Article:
This is a really handy feature, and can make a presentation look really slick pretty quickly and easily.
In addition to the ability to smoothly grow or shrink an object in Keynote, Magic Move lets you alter an object's fill, stroke, shadow, reflection, opacity or rotation, too. However, Magic Move is classified as a transition rather than an animation, meaning it only works with objects on consecutive slides rather than objects on the same slide.
Keynote '09 review: Text Effects
Magic Move wasn't the only new transition to arrive with Keynote '09. The Texts Effects transition was also added, making Anagram, Shimmer, Sparkle and Swing transitions available to use in presentations.
The Anagram transition produces peculiar results sometimes, but the Shimmer, Sparkle and Swing transitions produce some neat effects that could be just what you're after if you want to add a bit of bling to your presentation.
Keynote '09 review: moving objects
Previously, with moving objects, Keynote '08 allowed you to display the object, its path and ghosted versions of its waypoints and destinations, but those would disappear when you clicked anywhere else in the slide.
Now, with Keynote '09's workflow improvements, you can option-click on the red diamond on any object with a motion path to see the path and ghosts for as long as you want to until you click on the red diamond again.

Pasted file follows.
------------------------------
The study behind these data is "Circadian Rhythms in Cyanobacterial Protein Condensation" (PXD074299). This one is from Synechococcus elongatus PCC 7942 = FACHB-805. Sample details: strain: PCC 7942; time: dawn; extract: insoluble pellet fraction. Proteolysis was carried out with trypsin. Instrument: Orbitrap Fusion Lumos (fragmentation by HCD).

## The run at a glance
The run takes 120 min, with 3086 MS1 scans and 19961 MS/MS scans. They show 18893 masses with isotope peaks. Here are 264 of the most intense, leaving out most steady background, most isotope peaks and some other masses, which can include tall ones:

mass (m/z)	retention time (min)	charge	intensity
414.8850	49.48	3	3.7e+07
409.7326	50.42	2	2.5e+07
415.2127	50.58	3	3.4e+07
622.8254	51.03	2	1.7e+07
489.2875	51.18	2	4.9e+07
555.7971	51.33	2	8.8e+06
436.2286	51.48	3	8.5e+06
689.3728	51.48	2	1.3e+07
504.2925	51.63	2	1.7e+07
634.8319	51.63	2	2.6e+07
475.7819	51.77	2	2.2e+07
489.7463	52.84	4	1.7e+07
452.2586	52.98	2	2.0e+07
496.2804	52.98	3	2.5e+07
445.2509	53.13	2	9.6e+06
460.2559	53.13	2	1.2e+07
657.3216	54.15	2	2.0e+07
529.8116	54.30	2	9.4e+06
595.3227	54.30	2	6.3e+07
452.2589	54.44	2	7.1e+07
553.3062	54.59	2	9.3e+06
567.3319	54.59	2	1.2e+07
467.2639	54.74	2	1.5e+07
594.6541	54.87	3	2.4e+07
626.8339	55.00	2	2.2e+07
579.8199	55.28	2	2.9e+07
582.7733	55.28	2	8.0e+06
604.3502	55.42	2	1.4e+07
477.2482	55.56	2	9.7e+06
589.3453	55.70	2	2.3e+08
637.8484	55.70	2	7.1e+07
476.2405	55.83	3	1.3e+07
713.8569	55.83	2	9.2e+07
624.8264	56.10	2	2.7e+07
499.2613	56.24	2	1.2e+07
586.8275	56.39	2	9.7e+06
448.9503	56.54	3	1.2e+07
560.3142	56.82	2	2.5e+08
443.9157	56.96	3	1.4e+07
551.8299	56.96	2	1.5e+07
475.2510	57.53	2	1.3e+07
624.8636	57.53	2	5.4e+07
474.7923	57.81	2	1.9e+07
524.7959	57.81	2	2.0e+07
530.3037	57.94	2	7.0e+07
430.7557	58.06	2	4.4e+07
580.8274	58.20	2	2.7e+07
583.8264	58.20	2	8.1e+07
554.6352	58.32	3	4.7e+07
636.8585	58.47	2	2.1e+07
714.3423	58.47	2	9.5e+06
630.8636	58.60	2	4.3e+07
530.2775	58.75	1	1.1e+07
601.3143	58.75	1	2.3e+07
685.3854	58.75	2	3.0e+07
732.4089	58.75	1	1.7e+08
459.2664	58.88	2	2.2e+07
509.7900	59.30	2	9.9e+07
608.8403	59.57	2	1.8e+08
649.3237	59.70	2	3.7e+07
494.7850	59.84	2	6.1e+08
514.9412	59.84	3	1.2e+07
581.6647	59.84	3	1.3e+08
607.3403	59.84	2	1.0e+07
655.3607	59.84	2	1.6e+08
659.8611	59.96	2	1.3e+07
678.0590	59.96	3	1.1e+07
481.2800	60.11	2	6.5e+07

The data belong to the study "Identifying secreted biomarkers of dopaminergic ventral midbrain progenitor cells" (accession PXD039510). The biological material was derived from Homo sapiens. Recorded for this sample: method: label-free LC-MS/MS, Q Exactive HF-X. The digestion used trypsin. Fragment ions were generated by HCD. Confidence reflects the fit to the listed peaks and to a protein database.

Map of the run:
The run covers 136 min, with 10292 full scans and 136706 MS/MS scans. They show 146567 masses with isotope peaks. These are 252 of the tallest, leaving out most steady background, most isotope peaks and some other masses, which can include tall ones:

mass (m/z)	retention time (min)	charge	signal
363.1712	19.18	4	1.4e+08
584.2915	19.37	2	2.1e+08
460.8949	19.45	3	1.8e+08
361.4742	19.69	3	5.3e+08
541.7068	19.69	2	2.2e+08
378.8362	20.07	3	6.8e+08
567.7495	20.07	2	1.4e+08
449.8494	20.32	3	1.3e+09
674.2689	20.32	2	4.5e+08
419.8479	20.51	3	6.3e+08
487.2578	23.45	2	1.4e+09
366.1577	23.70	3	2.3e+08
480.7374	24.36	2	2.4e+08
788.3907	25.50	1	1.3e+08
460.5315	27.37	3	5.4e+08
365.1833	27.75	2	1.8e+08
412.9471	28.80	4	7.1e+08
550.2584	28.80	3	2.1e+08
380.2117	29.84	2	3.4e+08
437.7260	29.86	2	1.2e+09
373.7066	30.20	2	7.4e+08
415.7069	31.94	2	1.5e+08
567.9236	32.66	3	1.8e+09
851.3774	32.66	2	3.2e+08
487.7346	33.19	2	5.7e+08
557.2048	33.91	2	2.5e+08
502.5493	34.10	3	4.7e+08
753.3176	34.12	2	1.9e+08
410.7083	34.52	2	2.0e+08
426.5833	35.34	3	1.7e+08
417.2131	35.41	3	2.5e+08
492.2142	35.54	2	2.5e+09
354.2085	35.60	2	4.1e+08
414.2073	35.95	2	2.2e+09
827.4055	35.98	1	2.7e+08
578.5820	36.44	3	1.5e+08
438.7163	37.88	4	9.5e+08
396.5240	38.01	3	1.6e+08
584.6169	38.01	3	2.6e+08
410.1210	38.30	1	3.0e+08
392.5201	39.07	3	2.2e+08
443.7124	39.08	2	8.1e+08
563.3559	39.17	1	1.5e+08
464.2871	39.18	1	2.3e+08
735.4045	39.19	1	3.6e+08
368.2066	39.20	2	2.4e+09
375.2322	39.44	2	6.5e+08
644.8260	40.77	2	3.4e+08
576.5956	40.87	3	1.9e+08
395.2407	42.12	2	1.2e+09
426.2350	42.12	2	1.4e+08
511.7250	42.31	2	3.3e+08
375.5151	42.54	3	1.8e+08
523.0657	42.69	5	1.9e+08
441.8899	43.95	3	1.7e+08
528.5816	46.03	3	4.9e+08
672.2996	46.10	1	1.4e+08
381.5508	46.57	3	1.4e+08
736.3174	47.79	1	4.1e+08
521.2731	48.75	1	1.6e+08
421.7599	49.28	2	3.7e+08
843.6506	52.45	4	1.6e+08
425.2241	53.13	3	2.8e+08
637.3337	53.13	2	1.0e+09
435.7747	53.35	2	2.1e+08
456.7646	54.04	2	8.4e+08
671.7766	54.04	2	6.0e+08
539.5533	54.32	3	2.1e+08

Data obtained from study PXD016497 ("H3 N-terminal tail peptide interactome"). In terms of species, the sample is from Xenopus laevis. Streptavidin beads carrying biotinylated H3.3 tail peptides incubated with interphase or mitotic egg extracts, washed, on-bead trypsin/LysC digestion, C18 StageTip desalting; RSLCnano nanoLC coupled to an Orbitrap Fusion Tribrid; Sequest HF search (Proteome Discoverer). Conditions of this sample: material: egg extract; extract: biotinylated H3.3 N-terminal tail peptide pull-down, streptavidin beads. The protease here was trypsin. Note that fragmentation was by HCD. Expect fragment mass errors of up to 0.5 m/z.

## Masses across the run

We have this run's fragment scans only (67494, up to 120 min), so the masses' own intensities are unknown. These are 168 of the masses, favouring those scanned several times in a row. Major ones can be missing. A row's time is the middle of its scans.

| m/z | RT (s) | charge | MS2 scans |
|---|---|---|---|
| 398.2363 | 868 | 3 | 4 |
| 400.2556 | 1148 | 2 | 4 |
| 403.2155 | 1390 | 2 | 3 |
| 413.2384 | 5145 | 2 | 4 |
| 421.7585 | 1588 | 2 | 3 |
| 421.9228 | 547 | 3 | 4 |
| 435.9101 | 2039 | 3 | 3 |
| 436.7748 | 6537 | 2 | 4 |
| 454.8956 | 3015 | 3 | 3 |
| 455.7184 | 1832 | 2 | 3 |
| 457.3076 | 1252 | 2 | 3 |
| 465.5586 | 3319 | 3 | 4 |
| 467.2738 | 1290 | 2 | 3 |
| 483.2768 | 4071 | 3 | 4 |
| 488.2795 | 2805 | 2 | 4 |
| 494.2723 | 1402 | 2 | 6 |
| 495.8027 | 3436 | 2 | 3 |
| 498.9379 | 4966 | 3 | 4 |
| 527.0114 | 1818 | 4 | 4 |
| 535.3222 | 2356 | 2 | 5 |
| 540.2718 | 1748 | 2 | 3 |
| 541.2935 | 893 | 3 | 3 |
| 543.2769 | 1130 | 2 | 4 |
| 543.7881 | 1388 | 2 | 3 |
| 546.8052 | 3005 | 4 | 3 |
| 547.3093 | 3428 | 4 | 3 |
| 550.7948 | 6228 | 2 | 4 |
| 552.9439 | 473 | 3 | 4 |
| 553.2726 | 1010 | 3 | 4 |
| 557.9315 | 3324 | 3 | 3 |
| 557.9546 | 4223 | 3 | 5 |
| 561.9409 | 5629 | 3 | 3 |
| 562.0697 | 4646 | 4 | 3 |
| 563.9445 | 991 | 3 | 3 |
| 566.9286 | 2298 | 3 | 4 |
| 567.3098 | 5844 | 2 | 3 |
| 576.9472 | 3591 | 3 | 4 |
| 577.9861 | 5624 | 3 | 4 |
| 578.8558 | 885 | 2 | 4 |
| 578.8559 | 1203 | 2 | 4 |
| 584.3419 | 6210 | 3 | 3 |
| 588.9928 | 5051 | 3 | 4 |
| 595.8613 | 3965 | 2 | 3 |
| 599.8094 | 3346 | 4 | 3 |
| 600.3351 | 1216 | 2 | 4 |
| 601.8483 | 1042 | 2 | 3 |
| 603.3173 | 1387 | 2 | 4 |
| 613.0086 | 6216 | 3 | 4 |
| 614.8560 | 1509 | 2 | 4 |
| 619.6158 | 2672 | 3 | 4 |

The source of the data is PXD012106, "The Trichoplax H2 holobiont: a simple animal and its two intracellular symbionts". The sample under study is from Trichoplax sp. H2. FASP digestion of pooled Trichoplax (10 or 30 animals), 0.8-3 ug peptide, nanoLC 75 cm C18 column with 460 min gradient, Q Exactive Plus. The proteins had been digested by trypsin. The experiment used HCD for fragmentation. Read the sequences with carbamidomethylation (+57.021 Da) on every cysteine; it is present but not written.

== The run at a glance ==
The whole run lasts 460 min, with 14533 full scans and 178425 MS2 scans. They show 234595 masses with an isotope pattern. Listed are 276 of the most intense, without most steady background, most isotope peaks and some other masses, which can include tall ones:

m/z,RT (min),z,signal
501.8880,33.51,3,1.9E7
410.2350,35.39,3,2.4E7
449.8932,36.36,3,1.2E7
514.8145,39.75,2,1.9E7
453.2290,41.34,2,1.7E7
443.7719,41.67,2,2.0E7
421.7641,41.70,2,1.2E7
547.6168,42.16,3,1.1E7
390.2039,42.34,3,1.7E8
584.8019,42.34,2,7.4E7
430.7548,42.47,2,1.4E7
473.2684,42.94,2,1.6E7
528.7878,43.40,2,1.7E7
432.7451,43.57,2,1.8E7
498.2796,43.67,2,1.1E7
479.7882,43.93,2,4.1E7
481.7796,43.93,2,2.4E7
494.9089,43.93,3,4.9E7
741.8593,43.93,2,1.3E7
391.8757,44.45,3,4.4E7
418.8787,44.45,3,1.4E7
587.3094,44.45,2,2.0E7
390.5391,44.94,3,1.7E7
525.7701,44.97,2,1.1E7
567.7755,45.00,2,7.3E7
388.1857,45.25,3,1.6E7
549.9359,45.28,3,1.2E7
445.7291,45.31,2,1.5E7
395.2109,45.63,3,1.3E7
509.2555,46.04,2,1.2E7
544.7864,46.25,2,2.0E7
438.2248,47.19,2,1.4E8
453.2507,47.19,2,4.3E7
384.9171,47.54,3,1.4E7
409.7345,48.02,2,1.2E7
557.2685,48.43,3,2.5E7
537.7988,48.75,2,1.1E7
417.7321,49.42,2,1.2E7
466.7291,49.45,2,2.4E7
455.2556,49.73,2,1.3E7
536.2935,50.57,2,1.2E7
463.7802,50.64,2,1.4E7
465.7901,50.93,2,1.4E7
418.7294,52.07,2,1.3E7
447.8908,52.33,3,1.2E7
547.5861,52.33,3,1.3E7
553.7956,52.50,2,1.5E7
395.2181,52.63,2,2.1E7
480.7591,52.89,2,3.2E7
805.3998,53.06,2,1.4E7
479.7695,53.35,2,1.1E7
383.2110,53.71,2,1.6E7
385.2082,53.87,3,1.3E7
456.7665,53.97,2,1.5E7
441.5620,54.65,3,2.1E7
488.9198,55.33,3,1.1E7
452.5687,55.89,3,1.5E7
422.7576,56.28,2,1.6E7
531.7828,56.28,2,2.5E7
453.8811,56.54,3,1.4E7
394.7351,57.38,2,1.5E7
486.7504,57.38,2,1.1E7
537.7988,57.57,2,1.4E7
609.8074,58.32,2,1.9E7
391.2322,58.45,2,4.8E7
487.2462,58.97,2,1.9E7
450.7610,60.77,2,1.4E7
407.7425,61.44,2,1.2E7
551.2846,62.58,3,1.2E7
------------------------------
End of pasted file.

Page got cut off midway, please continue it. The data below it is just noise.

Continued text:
Other workflow improvements involving moving objects include new additions to the Format menu that let you use one object as the motion path for another, or copy an animation from one object and paste it to another.
Using these features, you can make a reasonably complex animation within your presentation without spending hours creating it.
We wish there was a better interface for managing moving objects, though. It would be good if you place moving objects on different layers to enable the ability to turn the visibility of that object on or off when working with more than one object. In addition, a timeline for controlling animations would be nice.
Keynote '09 review: numbers
Lots of presentations need to inform the audience about numerical information, and Keynote '09 offers some visually appealing ways of doing so.